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Impact on the kitchen

The arrival of electricity into the rural Irish kitchen meant a reduction of hard manual labour for the woman of the house. Kitchen designs were slow to change from traditional models, with freestanding appliances introduced to traditional layouts. The fitted kitchen only became popular in new bungalows built in the 1970s.

Female domestic servants emigrated in large numbers during the 1950s at the same time that domestic appliances were becoming widely available in Ireland. Domestic work became the sole preserve of the housewife, who both managed the home and did the housework, only sometimes helped by female relatives or paid staff.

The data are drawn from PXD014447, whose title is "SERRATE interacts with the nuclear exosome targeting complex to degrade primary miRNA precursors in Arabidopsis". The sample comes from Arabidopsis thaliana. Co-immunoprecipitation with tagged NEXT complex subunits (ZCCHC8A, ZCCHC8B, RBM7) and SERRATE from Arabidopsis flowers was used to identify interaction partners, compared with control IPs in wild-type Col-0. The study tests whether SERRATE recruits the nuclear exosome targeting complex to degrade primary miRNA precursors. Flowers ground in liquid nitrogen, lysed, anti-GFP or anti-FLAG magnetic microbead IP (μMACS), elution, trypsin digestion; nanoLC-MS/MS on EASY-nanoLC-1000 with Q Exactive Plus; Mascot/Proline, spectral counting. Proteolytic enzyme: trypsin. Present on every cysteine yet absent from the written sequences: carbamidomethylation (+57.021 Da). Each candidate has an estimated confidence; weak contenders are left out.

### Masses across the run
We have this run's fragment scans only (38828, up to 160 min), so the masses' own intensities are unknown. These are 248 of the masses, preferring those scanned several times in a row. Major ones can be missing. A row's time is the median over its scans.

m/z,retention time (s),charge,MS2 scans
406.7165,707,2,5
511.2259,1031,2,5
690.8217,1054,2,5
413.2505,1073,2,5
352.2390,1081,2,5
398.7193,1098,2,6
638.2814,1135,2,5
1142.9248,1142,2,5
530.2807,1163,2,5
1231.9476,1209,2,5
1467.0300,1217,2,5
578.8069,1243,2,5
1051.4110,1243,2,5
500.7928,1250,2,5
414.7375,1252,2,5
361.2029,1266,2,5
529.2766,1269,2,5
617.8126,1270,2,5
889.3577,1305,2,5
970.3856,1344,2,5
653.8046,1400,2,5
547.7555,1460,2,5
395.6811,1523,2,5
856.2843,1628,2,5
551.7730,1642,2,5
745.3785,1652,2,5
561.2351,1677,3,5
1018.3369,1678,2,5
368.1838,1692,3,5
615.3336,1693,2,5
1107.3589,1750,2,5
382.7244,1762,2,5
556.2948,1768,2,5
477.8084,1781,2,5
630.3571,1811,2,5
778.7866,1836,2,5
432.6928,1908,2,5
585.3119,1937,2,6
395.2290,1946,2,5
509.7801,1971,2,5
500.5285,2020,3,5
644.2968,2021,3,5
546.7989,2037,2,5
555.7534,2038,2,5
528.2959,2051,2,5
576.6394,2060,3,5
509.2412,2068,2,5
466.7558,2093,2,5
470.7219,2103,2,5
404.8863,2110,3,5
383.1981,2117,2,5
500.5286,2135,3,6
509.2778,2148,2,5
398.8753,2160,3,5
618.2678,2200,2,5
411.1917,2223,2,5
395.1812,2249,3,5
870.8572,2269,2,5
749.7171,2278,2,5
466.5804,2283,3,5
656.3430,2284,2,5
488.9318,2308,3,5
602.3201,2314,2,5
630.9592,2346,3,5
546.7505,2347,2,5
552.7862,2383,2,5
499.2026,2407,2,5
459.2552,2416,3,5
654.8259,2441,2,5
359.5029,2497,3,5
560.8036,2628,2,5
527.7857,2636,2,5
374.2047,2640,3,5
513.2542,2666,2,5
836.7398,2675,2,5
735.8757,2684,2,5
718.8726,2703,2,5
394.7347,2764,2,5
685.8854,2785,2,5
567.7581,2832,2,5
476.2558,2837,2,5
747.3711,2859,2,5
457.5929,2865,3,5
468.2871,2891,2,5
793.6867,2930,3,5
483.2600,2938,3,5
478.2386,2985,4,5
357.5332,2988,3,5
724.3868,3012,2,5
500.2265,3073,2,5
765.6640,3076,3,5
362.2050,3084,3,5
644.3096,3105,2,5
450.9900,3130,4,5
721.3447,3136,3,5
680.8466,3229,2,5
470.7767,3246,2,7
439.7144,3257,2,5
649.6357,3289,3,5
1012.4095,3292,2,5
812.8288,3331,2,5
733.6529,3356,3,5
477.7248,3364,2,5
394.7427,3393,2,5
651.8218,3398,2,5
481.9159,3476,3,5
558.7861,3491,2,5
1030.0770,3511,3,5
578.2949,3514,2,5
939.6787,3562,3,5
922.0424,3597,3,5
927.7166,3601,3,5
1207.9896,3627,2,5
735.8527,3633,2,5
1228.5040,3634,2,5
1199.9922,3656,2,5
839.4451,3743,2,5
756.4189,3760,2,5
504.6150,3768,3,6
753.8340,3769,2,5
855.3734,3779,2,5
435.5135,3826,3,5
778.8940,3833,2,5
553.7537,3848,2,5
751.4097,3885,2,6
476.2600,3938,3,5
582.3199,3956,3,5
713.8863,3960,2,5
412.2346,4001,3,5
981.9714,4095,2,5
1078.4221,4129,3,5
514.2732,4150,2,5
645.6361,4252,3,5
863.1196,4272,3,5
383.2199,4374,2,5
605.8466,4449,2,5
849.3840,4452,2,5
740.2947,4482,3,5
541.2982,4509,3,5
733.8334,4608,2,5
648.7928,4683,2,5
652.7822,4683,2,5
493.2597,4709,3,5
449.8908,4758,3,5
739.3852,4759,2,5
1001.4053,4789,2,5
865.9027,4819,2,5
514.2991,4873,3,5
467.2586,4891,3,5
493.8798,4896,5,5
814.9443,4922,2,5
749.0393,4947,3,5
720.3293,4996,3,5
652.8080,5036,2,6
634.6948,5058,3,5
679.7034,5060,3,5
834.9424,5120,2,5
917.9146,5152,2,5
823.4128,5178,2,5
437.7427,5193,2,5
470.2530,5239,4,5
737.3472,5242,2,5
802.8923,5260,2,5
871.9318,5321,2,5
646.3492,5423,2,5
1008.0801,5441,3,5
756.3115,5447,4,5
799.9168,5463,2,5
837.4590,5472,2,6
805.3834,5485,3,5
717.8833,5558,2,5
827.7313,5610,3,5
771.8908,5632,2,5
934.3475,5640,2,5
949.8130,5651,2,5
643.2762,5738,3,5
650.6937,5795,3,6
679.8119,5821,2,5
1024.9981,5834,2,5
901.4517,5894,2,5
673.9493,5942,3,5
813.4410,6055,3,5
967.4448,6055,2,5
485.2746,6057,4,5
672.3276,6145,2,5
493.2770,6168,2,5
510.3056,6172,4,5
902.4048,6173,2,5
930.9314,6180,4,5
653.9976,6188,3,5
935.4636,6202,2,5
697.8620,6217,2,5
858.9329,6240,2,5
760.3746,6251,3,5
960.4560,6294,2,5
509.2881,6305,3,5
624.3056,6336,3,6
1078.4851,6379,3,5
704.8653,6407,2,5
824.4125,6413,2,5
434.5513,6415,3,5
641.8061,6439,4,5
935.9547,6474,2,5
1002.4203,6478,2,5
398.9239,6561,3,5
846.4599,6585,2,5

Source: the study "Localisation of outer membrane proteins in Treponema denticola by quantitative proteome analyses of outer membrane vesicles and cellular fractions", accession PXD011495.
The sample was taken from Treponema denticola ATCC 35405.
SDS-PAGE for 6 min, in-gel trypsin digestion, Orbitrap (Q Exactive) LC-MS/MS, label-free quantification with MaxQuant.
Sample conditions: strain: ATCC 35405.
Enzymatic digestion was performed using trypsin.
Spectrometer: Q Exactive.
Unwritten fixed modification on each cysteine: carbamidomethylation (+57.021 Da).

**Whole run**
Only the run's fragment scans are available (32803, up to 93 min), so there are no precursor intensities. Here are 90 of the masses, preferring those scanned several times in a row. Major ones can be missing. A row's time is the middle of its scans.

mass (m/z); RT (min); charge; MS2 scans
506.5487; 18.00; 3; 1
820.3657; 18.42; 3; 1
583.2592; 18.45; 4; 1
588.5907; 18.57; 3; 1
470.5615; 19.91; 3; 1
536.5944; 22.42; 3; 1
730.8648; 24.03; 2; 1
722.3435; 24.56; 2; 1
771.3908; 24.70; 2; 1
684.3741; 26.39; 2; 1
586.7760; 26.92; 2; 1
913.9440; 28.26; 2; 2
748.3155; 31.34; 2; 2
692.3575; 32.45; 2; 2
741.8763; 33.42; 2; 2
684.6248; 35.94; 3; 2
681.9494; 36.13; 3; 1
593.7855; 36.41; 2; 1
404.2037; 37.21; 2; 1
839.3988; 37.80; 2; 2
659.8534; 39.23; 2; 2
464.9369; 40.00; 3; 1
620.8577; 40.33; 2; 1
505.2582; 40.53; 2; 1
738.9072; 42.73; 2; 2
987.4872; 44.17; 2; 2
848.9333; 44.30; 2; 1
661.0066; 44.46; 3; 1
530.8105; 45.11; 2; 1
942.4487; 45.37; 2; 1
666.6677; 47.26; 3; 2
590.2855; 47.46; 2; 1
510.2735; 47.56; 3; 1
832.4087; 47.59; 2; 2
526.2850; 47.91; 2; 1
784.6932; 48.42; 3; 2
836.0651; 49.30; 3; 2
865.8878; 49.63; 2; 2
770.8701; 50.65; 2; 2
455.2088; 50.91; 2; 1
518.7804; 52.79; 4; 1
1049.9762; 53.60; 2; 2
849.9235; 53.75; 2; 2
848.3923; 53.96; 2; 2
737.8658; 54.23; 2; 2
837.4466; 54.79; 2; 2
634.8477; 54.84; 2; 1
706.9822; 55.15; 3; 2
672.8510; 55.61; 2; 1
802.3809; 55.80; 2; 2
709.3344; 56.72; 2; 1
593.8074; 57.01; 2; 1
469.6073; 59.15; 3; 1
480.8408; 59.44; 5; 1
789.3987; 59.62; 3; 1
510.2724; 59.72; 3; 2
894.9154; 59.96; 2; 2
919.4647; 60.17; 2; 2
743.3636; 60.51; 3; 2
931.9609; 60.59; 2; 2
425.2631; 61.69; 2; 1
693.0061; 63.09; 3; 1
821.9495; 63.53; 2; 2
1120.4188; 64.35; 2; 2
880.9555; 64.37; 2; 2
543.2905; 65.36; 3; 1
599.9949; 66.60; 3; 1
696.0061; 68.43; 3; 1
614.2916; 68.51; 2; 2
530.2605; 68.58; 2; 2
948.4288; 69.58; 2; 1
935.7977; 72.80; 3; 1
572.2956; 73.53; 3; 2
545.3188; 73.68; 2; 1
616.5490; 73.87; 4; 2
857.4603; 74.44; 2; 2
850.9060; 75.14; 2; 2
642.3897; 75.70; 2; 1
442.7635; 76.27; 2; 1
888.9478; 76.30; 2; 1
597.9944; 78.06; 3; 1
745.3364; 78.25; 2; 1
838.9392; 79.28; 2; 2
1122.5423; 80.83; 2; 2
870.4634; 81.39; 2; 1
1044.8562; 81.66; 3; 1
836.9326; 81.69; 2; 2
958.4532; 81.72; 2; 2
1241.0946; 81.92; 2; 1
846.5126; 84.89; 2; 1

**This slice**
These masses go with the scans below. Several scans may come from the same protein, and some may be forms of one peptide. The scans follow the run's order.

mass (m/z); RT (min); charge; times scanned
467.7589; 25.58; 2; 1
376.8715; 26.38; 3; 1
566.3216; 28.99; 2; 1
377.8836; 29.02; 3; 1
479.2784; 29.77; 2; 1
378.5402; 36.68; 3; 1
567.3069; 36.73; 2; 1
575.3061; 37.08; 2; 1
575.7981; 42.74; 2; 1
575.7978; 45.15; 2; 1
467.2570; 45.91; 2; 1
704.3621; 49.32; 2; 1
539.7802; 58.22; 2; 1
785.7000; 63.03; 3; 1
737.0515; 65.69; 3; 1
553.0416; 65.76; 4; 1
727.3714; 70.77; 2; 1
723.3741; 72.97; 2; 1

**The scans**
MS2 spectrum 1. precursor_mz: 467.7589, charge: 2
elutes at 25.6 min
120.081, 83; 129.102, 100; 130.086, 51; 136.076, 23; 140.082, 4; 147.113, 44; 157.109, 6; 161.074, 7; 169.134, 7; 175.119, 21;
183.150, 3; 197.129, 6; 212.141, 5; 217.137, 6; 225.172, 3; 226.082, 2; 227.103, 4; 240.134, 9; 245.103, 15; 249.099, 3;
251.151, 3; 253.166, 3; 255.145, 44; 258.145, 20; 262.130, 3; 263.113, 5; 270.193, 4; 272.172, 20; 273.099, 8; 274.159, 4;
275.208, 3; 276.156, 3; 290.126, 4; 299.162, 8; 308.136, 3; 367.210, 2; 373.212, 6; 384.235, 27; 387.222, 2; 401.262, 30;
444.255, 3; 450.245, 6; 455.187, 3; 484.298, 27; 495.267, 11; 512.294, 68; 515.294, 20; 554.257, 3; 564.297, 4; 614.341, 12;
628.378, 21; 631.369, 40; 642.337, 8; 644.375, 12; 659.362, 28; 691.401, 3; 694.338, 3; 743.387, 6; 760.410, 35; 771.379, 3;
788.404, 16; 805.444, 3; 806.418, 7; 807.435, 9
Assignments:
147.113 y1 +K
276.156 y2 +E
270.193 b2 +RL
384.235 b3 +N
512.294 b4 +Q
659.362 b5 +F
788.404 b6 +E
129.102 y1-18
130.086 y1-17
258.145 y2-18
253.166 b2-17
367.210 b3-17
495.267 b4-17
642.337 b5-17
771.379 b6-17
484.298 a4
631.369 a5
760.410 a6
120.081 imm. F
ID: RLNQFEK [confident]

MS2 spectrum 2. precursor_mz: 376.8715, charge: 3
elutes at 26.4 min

Listen to Brigid O’Brien talk about the difference that electric appliances made to washing and ironing on a Kilkenny farm:
Brigid O’Brien interviewed by Eleanor Calnan in County Cork, March 2018


Electric irons and cookers with thermostats meant that ironing and cooking temperatures could be controlled. Refrigerators allowed the storage of fresh food, as well as delicacies such as ice cream. Washing machines and dryers were particularly welcomed by women with large families, allowing cloth nappies to be washed and dried indoors in bad weather.

Many people initially installed a light in each room and one socket near the kitchen door, which was used for the iron, radio or kettle, as needed. Many households had a shock when their kitchens were lit up with electric light. Suddenly, cobwebs invisible in gas- or candle-light could be seen, which prompted a wave of repainting and redecorating across the country. Electric light was welcomed for its ability to illuminate homework and crafts, as well as upgrading Sacred Heart lamps to perpetual electric light.

Listen to Josephine Helly talk about turning on the new lights:
Josephine Helly interviewed by Eleanor Calnan in An Grianán, County Louth, April 2019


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